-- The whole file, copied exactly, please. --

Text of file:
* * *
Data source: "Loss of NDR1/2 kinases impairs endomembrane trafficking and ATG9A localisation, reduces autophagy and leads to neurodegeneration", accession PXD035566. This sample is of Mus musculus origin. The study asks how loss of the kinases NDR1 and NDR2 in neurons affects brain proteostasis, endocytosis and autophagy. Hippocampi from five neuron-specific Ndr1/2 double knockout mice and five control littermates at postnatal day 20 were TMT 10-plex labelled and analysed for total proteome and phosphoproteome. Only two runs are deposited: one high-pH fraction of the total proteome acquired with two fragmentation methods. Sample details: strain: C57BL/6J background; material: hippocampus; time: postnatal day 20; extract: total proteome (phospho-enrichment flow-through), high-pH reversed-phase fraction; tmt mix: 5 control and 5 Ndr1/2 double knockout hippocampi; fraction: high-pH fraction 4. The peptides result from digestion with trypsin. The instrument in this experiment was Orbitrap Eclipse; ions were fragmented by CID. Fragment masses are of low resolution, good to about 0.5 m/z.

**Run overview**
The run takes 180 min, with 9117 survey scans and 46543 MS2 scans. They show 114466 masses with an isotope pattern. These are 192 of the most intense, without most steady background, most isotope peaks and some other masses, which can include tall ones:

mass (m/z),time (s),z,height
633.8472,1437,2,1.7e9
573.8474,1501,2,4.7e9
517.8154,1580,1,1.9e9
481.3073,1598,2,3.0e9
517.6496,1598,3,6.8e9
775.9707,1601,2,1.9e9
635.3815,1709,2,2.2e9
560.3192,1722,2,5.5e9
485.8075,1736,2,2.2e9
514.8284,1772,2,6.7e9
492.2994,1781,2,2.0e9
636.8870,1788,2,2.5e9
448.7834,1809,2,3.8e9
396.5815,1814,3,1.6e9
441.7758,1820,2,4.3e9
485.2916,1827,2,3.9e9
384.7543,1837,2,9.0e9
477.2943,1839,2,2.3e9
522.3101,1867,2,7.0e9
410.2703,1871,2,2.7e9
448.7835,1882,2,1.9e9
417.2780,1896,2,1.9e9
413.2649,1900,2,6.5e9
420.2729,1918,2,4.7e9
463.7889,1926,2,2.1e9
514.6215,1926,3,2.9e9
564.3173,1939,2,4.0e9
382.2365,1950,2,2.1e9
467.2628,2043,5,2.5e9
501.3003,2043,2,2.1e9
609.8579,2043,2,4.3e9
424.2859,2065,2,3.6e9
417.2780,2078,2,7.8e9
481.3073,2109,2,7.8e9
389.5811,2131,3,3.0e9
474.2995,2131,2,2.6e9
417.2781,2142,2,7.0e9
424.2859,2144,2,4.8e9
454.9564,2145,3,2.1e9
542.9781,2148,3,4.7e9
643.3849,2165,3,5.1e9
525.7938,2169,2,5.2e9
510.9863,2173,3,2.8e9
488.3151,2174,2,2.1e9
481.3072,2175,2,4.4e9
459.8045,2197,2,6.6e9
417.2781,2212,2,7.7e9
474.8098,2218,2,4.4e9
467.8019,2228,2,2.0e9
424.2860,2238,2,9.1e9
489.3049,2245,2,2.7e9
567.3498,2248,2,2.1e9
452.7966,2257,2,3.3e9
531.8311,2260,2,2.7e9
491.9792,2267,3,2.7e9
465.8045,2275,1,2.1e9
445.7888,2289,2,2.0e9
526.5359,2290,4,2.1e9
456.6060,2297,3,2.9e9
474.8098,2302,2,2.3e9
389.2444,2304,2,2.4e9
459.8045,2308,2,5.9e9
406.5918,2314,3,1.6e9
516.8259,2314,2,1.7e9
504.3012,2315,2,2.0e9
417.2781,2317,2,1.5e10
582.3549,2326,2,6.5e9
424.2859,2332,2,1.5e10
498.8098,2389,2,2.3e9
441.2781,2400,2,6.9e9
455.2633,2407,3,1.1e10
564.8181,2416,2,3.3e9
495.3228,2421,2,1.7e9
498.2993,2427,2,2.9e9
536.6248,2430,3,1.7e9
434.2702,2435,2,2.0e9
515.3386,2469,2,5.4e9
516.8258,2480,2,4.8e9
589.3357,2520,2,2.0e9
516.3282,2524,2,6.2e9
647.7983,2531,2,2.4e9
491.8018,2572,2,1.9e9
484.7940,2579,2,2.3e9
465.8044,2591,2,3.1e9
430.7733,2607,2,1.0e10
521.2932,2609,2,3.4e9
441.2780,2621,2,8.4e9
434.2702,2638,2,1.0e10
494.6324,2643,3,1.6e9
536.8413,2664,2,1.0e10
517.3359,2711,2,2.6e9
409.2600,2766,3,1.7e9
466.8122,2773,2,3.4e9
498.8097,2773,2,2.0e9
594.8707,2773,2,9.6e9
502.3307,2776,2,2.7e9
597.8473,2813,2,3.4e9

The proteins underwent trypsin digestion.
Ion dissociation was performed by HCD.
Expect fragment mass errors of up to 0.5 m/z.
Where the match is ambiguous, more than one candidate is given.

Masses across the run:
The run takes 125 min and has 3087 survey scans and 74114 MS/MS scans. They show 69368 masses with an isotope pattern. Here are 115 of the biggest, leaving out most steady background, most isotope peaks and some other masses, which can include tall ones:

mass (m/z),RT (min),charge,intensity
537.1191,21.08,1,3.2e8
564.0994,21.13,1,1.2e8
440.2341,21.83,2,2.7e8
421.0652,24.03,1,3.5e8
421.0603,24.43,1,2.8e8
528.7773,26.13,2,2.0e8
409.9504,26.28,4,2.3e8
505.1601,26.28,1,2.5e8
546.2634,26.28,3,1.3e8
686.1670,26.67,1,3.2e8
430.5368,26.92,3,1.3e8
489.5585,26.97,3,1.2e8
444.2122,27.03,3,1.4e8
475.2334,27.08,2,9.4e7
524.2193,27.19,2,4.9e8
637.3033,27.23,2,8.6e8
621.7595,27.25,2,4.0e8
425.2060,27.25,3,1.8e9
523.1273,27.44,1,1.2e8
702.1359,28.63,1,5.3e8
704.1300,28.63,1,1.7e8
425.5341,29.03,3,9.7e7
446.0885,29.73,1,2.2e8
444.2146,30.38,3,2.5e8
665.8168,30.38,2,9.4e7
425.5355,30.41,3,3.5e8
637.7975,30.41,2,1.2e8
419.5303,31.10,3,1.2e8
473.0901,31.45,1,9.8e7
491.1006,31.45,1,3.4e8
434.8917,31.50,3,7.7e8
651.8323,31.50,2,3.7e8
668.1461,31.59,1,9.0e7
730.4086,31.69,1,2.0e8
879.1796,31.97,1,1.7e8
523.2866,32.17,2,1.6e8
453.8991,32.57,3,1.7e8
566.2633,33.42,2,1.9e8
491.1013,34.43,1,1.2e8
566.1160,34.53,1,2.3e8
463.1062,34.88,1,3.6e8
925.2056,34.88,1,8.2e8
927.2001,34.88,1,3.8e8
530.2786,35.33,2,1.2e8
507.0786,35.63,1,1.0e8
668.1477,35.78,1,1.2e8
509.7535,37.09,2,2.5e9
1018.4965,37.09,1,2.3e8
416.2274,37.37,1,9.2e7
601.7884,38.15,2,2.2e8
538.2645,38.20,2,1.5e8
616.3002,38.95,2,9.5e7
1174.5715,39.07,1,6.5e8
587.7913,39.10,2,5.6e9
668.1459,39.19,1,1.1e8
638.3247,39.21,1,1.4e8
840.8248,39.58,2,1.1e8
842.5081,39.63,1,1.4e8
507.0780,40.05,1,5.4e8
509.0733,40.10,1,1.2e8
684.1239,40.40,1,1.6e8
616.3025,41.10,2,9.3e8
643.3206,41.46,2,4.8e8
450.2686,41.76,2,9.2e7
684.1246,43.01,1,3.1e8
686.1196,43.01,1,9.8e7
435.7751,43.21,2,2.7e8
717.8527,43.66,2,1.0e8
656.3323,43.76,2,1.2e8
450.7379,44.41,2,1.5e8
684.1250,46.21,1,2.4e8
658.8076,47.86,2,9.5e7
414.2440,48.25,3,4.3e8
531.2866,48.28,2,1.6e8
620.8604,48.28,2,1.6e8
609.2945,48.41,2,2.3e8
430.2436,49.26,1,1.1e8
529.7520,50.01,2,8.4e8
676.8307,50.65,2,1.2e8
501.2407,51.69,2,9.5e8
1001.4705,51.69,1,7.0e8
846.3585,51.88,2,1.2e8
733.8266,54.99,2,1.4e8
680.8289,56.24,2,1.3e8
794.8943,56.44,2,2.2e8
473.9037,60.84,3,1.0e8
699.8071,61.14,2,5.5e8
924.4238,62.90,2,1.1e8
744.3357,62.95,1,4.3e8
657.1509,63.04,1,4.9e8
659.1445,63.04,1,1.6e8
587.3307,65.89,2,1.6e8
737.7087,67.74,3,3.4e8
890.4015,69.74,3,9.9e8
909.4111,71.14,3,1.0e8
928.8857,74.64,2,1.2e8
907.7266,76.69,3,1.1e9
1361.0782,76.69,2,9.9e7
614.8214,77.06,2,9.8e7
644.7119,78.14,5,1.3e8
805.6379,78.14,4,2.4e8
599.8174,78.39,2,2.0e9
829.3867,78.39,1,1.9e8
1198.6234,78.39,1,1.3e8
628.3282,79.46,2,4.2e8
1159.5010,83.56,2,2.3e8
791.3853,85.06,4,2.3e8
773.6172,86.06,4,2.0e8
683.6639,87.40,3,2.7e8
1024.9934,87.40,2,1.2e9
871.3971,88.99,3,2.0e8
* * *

Data source: "Loss of NDR1/2 kinases impairs endomembrane trafficking and ATG9A localisation, reduces autophagy and leads to neurodegeneration", accession PXD035566. This sample is of Mus musculus origin. The study asks how loss of the kinases NDR1 and NDR2 in neurons affects brain proteostasis, endocytosis and autophagy. Hippocampi from five neuron-specific Ndr1/2 double knockout mice and five control littermates at postnatal day 20 were TMT 10-plex labelled and analysed for total proteome and phosphoproteome. Only two runs are deposited: one high-pH fraction of the total proteome acquired with two fragmentation methods. Sample details: strain: C57BL/6J background; material: hippocampus; time: postnatal day 20; extract: total proteome (phospho-enrichment flow-through), high-pH reversed-phase fraction; tmt mix: 5 control and 5 Ndr1/2 double knockout hippocampi; fraction: high-pH fraction 4. The peptides result from digestion with trypsin. The instrument in this experiment was Orbitrap Eclipse; ions were fragmented by CID. Fragment masses are of low resolution, good to about 0.5 m/z.

**Run overview**
The run takes 180 min, with 9117 survey scans and 46543 MS2 scans. They show 114466 masses with an isotope pattern. These are 192 of the most intense, without most steady background, most isotope peaks and some other masses, which can include tall ones:

mass (m/z),time (s),z,height
633.8472,1437,2,1.7e9
573.8474,1501,2,4.7e9
517.8154,1580,1,1.9e9
481.3073,1598,2,3.0e9
517.6496,1598,3,6.8e9
775.9707,1601,2,1.9e9
635.3815,1709,2,2.2e9
560.3192,1722,2,5.5e9
485.8075,1736,2,2.2e9
514.8284,1772,2,6.7e9
492.2994,1781,2,2.0e9
636.8870,1788,2,2.5e9
448.7834,1809,2,3.8e9
396.5815,1814,3,1.6e9
441.7758,1820,2,4.3e9
485.2916,1827,2,3.9e9
384.7543,1837,2,9.0e9
477.2943,1839,2,2.3e9
522.3101,1867,2,7.0e9
410.2703,1871,2,2.7e9
448.7835,1882,2,1.9e9
417.2780,1896,2,1.9e9
413.2649,1900,2,6.5e9
420.2729,1918,2,4.7e9
463.7889,1926,2,2.1e9
514.6215,1926,3,2.9e9
564.3173,1939,2,4.0e9
382.2365,1950,2,2.1e9
467.2628,2043,5,2.5e9
501.3003,2043,2,2.1e9
609.8579,2043,2,4.3e9
424.2859,2065,2,3.6e9
417.2780,2078,2,7.8e9
481.3073,2109,2,7.8e9
389.5811,2131,3,3.0e9
474.2995,2131,2,2.6e9
417.2781,2142,2,7.0e9
424.2859,2144,2,4.8e9
454.9564,2145,3,2.1e9
542.9781,2148,3,4.7e9
643.3849,2165,3,5.1e9
525.7938,2169,2,5.2e9
510.9863,2173,3,2.8e9
488.3151,2174,2,2.1e9
481.3072,2175,2,4.4e9
459.8045,2197,2,6.6e9
417.2781,2212,2,7.7e9
474.8098,2218,2,4.4e9
467.8019,2228,2,2.0e9
424.2860,2238,2,9.1e9
489.3049,2245,2,2.7e9
567.3498,2248,2,2.1e9
452.7966,2257,2,3.3e9
531.8311,2260,2,2.7e9
491.9792,2267,3,2.7e9
465.8045,2275,1,2.1e9
445.7888,2289,2,2.0e9
526.5359,2290,4,2.1e9
456.6060,2297,3,2.9e9
474.8098,2302,2,2.3e9
389.2444,2304,2,2.4e9
459.8045,2308,2,5.9e9
406.5918,2314,3,1.6e9
516.8259,2314,2,1.7e9
504.3012,2315,2,2.0e9
417.2781,2317,2,1.5e10
582.3549,2326,2,6.5e9
424.2859,2332,2,1.5e10
498.8098,2389,2,2.3e9
441.2781,2400,2,6.9e9
455.2633,2407,3,1.1e10
564.8181,2416,2,3.3e9
495.3228,2421,2,1.7e9
498.2993,2427,2,2.9e9
536.6248,2430,3,1.7e9
434.2702,2435,2,2.0e9
515.3386,2469,2,5.4e9
516.8258,2480,2,4.8e9
589.3357,2520,2,2.0e9
516.3282,2524,2,6.2e9
647.7983,2531,2,2.4e9
491.8018,2572,2,1.9e9
484.7940,2579,2,2.3e9
465.8044,2591,2,3.1e9
430.7733,2607,2,1.0e10
521.2932,2609,2,3.4e9
441.2780,2621,2,8.4e9
434.2702,2638,2,1.0e10
494.6324,2643,3,1.6e9
536.8413,2664,2,1.0e10
517.3359,2711,2,2.6e9
409.2600,2766,3,1.7e9
466.8122,2773,2,3.4e9
498.8097,2773,2,2.0e9
594.8707,2773,2,9.6e9
502.3307,2776,2,2.7e9
597.8473,2813,2,3.4e9

The proteins underwent trypsin digestion.
Ion dissociation was performed by HCD.
Expect fragment mass errors of up to 0.5 m/z.
Where the match is ambiguous, more than one candidate is given.

Masses across the run:
The run takes 125 min and has 3087 survey scans and 74114 MS/MS scans. They show 69368 masses with an isotope pattern. Here are 115 of the biggest, leaving out most steady background, most isotope peaks and some other masses, which can include tall ones:

mass (m/z),RT (min),charge,intensity
537.1191,21.08,1,3.2e8
564.0994,21.13,1,1.2e8
440.2341,21.83,2,2.7e8
421.0652,24.03,1,3.5e8
421.0603,24.43,1,2.8e8
528.7773,26.13,2,2.0e8
409.9504,26.28,4,2.3e8
505.1601,26.28,1,2.5e8
546.2634,26.28,3,1.3e8
686.1670,26.67,1,3.2e8
430.5368,26.92,3,1.3e8
489.5585,26.97,3,1.2e8
444.2122,27.03,3,1.4e8
475.2334,27.08,2,9.4e7
524.2193,27.19,2,4.9e8
637.3033,27.23,2,8.6e8
621.7595,27.25,2,4.0e8
425.2060,27.25,3,1.8e9
523.1273,27.44,1,1.2e8
702.1359,28.63,1,5.3e8
704.1300,28.63,1,1.7e8
425.5341,29.03,3,9.7e7
446.0885,29.73,1,2.2e8
444.2146,30.38,3,2.5e8
665.8168,30.38,2,9.4e7
425.5355,30.41,3,3.5e8
637.7975,30.41,2,1.2e8
419.5303,31.10,3,1.2e8
473.0901,31.45,1,9.8e7
491.1006,31.45,1,3.4e8
434.8917,31.50,3,7.7e8
651.8323,31.50,2,3.7e8
668.1461,31.59,1,9.0e7
730.4086,31.69,1,2.0e8
879.1796,31.97,1,1.7e8
523.2866,32.17,2,1.6e8
453.8991,32.57,3,1.7e8
566.2633,33.42,2,1.9e8
491.1013,34.43,1,1.2e8
566.1160,34.53,1,2.3e8
463.1062,34.88,1,3.6e8
925.2056,34.88,1,8.2e8
927.2001,34.88,1,3.8e8
530.2786,35.33,2,1.2e8
507.0786,35.63,1,1.0e8
668.1477,35.78,1,1.2e8
509.7535,37.09,2,2.5e9
1018.4965,37.09,1,2.3e8
416.2274,37.37,1,9.2e7
601.7884,38.15,2,2.2e8
538.2645,38.20,2,1.5e8
616.3002,38.95,2,9.5e7
1174.5715,39.07,1,6.5e8
587.7913,39.10,2,5.6e9
668.1459,39.19,1,1.1e8
638.3247,39.21,1,1.4e8
840.8248,39.58,2,1.1e8
842.5081,39.63,1,1.4e8
507.0780,40.05,1,5.4e8
509.0733,40.10,1,1.2e8
684.1239,40.40,1,1.6e8
616.3025,41.10,2,9.3e8
643.3206,41.46,2,4.8e8
450.2686,41.76,2,9.2e7
684.1246,43.01,1,3.1e8
686.1196,43.01,1,9.8e7
435.7751,43.21,2,2.7e8
717.8527,43.66,2,1.0e8
656.3323,43.76,2,1.2e8
450.7379,44.41,2,1.5e8
684.1250,46.21,1,2.4e8
658.8076,47.86,2,9.5e7
414.2440,48.25,3,4.3e8
531.2866,48.28,2,1.6e8
620.8604,48.28,2,1.6e8
609.2945,48.41,2,2.3e8
430.2436,49.26,1,1.1e8
529.7520,50.01,2,8.4e8
676.8307,50.65,2,1.2e8
501.2407,51.69,2,9.5e8
1001.4705,51.69,1,7.0e8
846.3585,51.88,2,1.2e8
733.8266,54.99,2,1.4e8
680.8289,56.24,2,1.3e8
794.8943,56.44,2,2.2e8
473.9037,60.84,3,1.0e8
699.8071,61.14,2,5.5e8
924.4238,62.90,2,1.1e8
744.3357,62.95,1,4.3e8
657.1509,63.04,1,4.9e8
659.1445,63.04,1,1.6e8
587.3307,65.89,2,1.6e8
737.7087,67.74,3,3.4e8
890.4015,69.74,3,9.9e8
909.4111,71.14,3,1.0e8
928.8857,74.64,2,1.2e8
907.7266,76.69,3,1.1e9
1361.0782,76.69,2,9.9e7
614.8214,77.06,2,9.8e7
644.7119,78.14,5,1.3e8
805.6379,78.14,4,2.4e8
599.8174,78.39,2,2.0e9
829.3867,78.39,1,1.9e8
1198.6234,78.39,1,1.3e8
628.3282,79.46,2,4.2e8
1159.5010,83.56,2,2.3e8
791.3853,85.06,4,2.3e8
773.6172,86.06,4,2.0e8
683.6639,87.40,3,2.7e8
1024.9934,87.40,2,1.2e9
871.3971,88.99,3,2.0e8